It’s an awkward pairing: A day of love and a day of fasting and repentance.
Valentine’s Day and Ash Wednesday fall on the same day this year, and that’s left some religious people in a quandary.
“Valentine’s day and Ash Wednesday are on the same day this year..... take ya girl out to mass #bestdateever,” one person tweeted.
For Catholics, abstaining from meat is still a requirement.
In Chicago, Catholic leaders said Valentine’s Day could be celebrated on the Tuesday before. Several Catholic schools in Wichita followed this model, celebrating Valentine’s Day early.
In the Kansas City Kansas Archdiocese, married couples were invited to join in an annual World Marriage Day celebration a few days before Valentine’s Day — even if they might not be able to have that steak dinner with wine and desserts on Wednesday.
Ash Wednesday marks the start of the season of Lent, the 40-day period that leads to Easter. It’s a time of fasting and repentance for many Christians, not just Catholics.
On Ash Wednesday, many have ashes applied to their foreheads as the words “Remember that you are dust, and to dust you shall return” are said.
The jokes have been plentiful:
“I’m stoked that Ash Wednesday is on Valentine’s Day because who better to go on a date with than Jesus am I right ladies?” one person asked on Twitter.
“Well Ash Wednesday is on Valentine’s Day so instead of remembering I’m alone I can remember that I’m dust and to dust I shall return,” tweeted another.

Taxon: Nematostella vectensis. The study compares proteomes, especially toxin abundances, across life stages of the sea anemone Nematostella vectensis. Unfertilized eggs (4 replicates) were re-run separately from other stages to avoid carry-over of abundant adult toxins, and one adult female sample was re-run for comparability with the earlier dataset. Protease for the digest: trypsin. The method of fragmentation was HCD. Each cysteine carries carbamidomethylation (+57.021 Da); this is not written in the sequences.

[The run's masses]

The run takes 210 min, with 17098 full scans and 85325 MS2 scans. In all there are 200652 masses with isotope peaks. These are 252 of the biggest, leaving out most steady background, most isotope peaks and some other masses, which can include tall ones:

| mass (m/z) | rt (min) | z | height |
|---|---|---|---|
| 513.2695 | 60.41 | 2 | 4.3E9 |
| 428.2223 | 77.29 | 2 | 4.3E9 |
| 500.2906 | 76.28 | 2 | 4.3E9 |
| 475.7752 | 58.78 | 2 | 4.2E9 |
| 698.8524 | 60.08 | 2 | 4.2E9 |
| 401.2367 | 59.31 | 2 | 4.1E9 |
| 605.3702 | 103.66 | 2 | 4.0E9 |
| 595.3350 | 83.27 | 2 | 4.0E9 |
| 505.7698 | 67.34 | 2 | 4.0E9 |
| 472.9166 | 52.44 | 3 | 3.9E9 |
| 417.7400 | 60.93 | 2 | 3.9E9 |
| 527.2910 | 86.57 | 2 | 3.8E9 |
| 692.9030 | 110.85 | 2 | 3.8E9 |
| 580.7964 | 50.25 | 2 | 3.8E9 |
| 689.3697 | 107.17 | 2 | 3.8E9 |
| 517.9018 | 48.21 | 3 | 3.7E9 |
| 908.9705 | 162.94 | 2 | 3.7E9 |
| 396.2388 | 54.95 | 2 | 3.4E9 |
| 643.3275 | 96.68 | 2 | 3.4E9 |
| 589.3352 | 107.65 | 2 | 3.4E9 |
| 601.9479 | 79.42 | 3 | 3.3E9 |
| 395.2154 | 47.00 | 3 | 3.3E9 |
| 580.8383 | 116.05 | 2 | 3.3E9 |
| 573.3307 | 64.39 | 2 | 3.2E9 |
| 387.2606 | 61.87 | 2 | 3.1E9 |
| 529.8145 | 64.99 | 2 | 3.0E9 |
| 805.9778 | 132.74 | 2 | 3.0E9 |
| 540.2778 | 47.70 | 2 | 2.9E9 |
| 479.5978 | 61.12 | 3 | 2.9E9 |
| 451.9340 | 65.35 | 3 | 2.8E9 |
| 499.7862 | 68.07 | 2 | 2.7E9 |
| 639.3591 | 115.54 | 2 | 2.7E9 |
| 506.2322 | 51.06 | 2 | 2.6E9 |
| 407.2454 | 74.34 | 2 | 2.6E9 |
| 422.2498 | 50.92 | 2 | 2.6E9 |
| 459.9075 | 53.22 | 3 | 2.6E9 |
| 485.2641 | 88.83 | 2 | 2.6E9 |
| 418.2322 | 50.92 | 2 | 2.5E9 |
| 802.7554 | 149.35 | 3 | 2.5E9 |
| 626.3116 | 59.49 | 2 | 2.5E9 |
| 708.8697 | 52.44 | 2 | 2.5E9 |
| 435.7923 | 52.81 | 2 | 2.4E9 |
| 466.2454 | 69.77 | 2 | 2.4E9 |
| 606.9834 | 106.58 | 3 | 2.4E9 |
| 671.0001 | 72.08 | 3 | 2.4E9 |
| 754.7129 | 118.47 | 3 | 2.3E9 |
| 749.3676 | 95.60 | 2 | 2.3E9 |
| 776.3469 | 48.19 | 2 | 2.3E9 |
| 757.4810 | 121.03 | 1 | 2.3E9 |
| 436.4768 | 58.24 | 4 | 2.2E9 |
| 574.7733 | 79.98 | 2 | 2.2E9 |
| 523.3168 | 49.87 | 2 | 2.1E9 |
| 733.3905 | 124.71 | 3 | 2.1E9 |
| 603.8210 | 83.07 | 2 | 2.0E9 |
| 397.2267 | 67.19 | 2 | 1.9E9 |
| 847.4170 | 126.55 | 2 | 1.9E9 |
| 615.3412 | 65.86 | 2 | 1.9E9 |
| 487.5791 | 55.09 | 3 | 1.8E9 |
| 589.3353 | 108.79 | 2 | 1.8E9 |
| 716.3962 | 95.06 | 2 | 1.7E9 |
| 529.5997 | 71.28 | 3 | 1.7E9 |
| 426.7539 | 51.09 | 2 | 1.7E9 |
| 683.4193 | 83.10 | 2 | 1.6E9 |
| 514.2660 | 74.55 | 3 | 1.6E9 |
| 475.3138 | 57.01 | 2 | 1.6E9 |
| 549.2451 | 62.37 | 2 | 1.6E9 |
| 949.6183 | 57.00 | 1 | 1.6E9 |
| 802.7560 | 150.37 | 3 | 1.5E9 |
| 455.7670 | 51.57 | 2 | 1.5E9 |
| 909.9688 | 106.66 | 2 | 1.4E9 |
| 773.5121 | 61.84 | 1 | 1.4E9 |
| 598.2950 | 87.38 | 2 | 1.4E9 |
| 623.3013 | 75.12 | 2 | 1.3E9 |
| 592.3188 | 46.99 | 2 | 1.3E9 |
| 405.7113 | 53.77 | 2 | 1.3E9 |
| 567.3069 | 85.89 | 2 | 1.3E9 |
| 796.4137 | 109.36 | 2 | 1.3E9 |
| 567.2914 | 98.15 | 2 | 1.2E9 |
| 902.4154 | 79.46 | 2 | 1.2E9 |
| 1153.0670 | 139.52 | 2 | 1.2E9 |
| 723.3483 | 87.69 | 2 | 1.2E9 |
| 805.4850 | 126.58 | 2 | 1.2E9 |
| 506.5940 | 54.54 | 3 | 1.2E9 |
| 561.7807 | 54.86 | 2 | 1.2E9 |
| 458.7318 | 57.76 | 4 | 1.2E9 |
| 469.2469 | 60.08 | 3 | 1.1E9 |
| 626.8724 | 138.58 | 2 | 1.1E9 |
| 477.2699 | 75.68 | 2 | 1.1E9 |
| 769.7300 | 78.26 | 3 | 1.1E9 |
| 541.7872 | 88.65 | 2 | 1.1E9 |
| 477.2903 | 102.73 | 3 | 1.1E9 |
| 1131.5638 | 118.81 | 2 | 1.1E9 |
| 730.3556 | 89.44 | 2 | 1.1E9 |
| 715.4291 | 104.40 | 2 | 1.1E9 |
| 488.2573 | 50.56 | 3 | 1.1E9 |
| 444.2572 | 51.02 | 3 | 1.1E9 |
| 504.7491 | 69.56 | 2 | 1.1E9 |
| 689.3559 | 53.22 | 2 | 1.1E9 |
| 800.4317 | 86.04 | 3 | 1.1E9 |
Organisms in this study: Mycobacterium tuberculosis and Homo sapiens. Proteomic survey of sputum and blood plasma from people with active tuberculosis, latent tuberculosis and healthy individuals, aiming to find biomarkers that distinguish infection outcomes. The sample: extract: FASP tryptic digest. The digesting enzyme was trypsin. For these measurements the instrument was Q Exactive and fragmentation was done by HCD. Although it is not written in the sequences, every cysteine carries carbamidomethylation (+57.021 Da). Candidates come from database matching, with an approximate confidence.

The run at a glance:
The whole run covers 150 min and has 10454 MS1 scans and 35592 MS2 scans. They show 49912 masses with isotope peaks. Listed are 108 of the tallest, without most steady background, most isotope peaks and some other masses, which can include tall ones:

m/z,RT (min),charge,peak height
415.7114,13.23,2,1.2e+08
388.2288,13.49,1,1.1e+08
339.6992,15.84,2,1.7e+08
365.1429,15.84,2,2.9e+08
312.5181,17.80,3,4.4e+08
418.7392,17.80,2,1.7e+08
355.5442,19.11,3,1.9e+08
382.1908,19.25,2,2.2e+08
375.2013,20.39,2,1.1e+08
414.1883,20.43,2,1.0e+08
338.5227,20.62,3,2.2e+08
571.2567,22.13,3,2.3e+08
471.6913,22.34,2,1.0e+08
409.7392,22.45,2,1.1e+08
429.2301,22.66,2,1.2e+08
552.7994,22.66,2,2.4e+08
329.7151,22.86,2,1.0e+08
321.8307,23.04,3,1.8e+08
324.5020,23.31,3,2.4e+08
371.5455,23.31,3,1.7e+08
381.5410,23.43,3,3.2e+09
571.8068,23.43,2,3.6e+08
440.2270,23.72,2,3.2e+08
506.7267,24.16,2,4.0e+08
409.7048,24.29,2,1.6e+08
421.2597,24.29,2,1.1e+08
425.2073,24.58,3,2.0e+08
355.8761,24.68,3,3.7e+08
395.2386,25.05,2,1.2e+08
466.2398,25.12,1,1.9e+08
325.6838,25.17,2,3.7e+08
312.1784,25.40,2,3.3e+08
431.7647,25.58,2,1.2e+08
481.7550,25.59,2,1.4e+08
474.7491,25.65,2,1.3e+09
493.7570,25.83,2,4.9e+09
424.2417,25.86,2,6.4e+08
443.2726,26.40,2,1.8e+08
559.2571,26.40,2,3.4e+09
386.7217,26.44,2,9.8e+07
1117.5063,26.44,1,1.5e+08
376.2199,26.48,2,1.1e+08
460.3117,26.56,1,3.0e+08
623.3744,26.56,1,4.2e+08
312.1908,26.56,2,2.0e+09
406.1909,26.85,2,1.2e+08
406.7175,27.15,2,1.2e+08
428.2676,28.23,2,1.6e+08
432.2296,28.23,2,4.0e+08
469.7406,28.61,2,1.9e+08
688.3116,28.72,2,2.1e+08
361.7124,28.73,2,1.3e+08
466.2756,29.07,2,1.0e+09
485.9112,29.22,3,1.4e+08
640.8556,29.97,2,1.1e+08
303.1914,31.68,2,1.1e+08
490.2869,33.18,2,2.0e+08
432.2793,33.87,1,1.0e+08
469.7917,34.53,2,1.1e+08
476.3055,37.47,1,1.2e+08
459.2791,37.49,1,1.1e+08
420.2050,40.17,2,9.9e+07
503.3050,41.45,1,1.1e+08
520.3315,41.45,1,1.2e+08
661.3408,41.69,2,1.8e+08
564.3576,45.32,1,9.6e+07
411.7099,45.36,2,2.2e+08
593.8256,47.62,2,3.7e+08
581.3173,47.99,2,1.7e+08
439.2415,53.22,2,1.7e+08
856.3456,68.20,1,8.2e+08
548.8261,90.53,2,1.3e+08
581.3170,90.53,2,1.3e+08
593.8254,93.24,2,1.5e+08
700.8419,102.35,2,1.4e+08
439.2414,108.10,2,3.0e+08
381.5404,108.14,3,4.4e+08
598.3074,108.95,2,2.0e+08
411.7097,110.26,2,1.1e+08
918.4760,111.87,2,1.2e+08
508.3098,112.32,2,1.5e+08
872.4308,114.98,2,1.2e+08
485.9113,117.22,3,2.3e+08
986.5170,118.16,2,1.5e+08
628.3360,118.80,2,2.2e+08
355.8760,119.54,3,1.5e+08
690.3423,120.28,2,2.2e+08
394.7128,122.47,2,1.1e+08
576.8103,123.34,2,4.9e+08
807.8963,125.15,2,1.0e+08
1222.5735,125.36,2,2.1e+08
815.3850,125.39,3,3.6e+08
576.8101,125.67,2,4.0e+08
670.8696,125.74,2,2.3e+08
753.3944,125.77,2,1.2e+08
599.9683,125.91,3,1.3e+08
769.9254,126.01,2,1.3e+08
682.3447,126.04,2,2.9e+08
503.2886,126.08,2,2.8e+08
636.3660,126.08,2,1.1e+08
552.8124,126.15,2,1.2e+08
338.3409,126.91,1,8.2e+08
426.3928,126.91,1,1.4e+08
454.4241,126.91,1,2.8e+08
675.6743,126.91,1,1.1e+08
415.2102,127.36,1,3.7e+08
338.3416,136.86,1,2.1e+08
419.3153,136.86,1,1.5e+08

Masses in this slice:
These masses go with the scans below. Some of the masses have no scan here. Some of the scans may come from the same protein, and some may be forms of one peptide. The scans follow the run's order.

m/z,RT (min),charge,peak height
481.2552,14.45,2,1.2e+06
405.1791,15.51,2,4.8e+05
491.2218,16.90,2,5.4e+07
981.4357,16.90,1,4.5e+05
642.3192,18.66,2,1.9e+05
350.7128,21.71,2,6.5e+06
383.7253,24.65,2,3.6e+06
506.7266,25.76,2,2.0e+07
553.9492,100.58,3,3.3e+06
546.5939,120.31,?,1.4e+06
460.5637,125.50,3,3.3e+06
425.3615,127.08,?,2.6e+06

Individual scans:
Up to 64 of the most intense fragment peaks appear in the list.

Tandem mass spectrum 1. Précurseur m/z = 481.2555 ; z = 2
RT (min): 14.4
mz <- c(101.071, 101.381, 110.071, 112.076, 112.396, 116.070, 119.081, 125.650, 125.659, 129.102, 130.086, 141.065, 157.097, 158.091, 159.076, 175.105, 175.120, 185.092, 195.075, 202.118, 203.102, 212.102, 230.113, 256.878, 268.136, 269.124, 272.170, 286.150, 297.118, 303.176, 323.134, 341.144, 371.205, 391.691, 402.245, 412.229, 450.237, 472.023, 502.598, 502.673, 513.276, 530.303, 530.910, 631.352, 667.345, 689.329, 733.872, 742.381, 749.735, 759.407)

Some have posted pictures of conversation heart candies decorated with phrases like “you are dust,” “time for Mass” and “xtra devotion.”
Yet some leaders are saying the pairing need not be so awkward.
The Rev. Jill Sander-Chali, associate pastor at Chapel Hill United Methodist Church in Wichita, said the two traditions make a stark contrast when it comes to feasting and sweets versus a day of fasting.
They also have commonalities, she said, since Ash Wednesday involves repenting and returning to God. That reminds her of human love and how she talks about forgiveness whenever she does premarital counseling.
Ash Wednesday also calls for Christians to reflect on their mortality, she said.
“I think that draws us into reflection on what matters most in life,” Sander-Chali said. “When I think about that, I think many of us would say we think of the people we love and the relationships that are important to us, whether that’s a romantic love or familial love or a friendship love.”
Cardinal Joseph Tobin, the archbishop of Newark, told the New York Times that people could mark both days. Perhaps couples could go to a “small-plates place” for a meal, since fasting in the Catholic Church generally means eating one full meal and two smaller meals that don’t add up to a full meal.
Cardinal Timothy Dolan, archbishop of New York, wrote online that both days are about “the heart.”
“Ash Wednesday, the first of forty days of prayer, penance, and charity we call Lent, leading us to Holy Week and Easter, is also about the heart: a heart called sacred, wounded by unreturned love, broken by callousness and selfishness: the heart of Jesus.
The Rev. Mari Larson, senior pastor at Reformation Lutheran Church in Wichita, said if you look at the “core” of Valentine’s Day, it meshes well with Ash Wednesday.
“That (Valentine’s Day) is not about the ushy gushy romantic love, it is about that deeper love, and that’s the kind of love that God has for us,” she said. “As weird as it feels, it is very appropriate for Ash Wednesday to fall on Valentine’s Day.”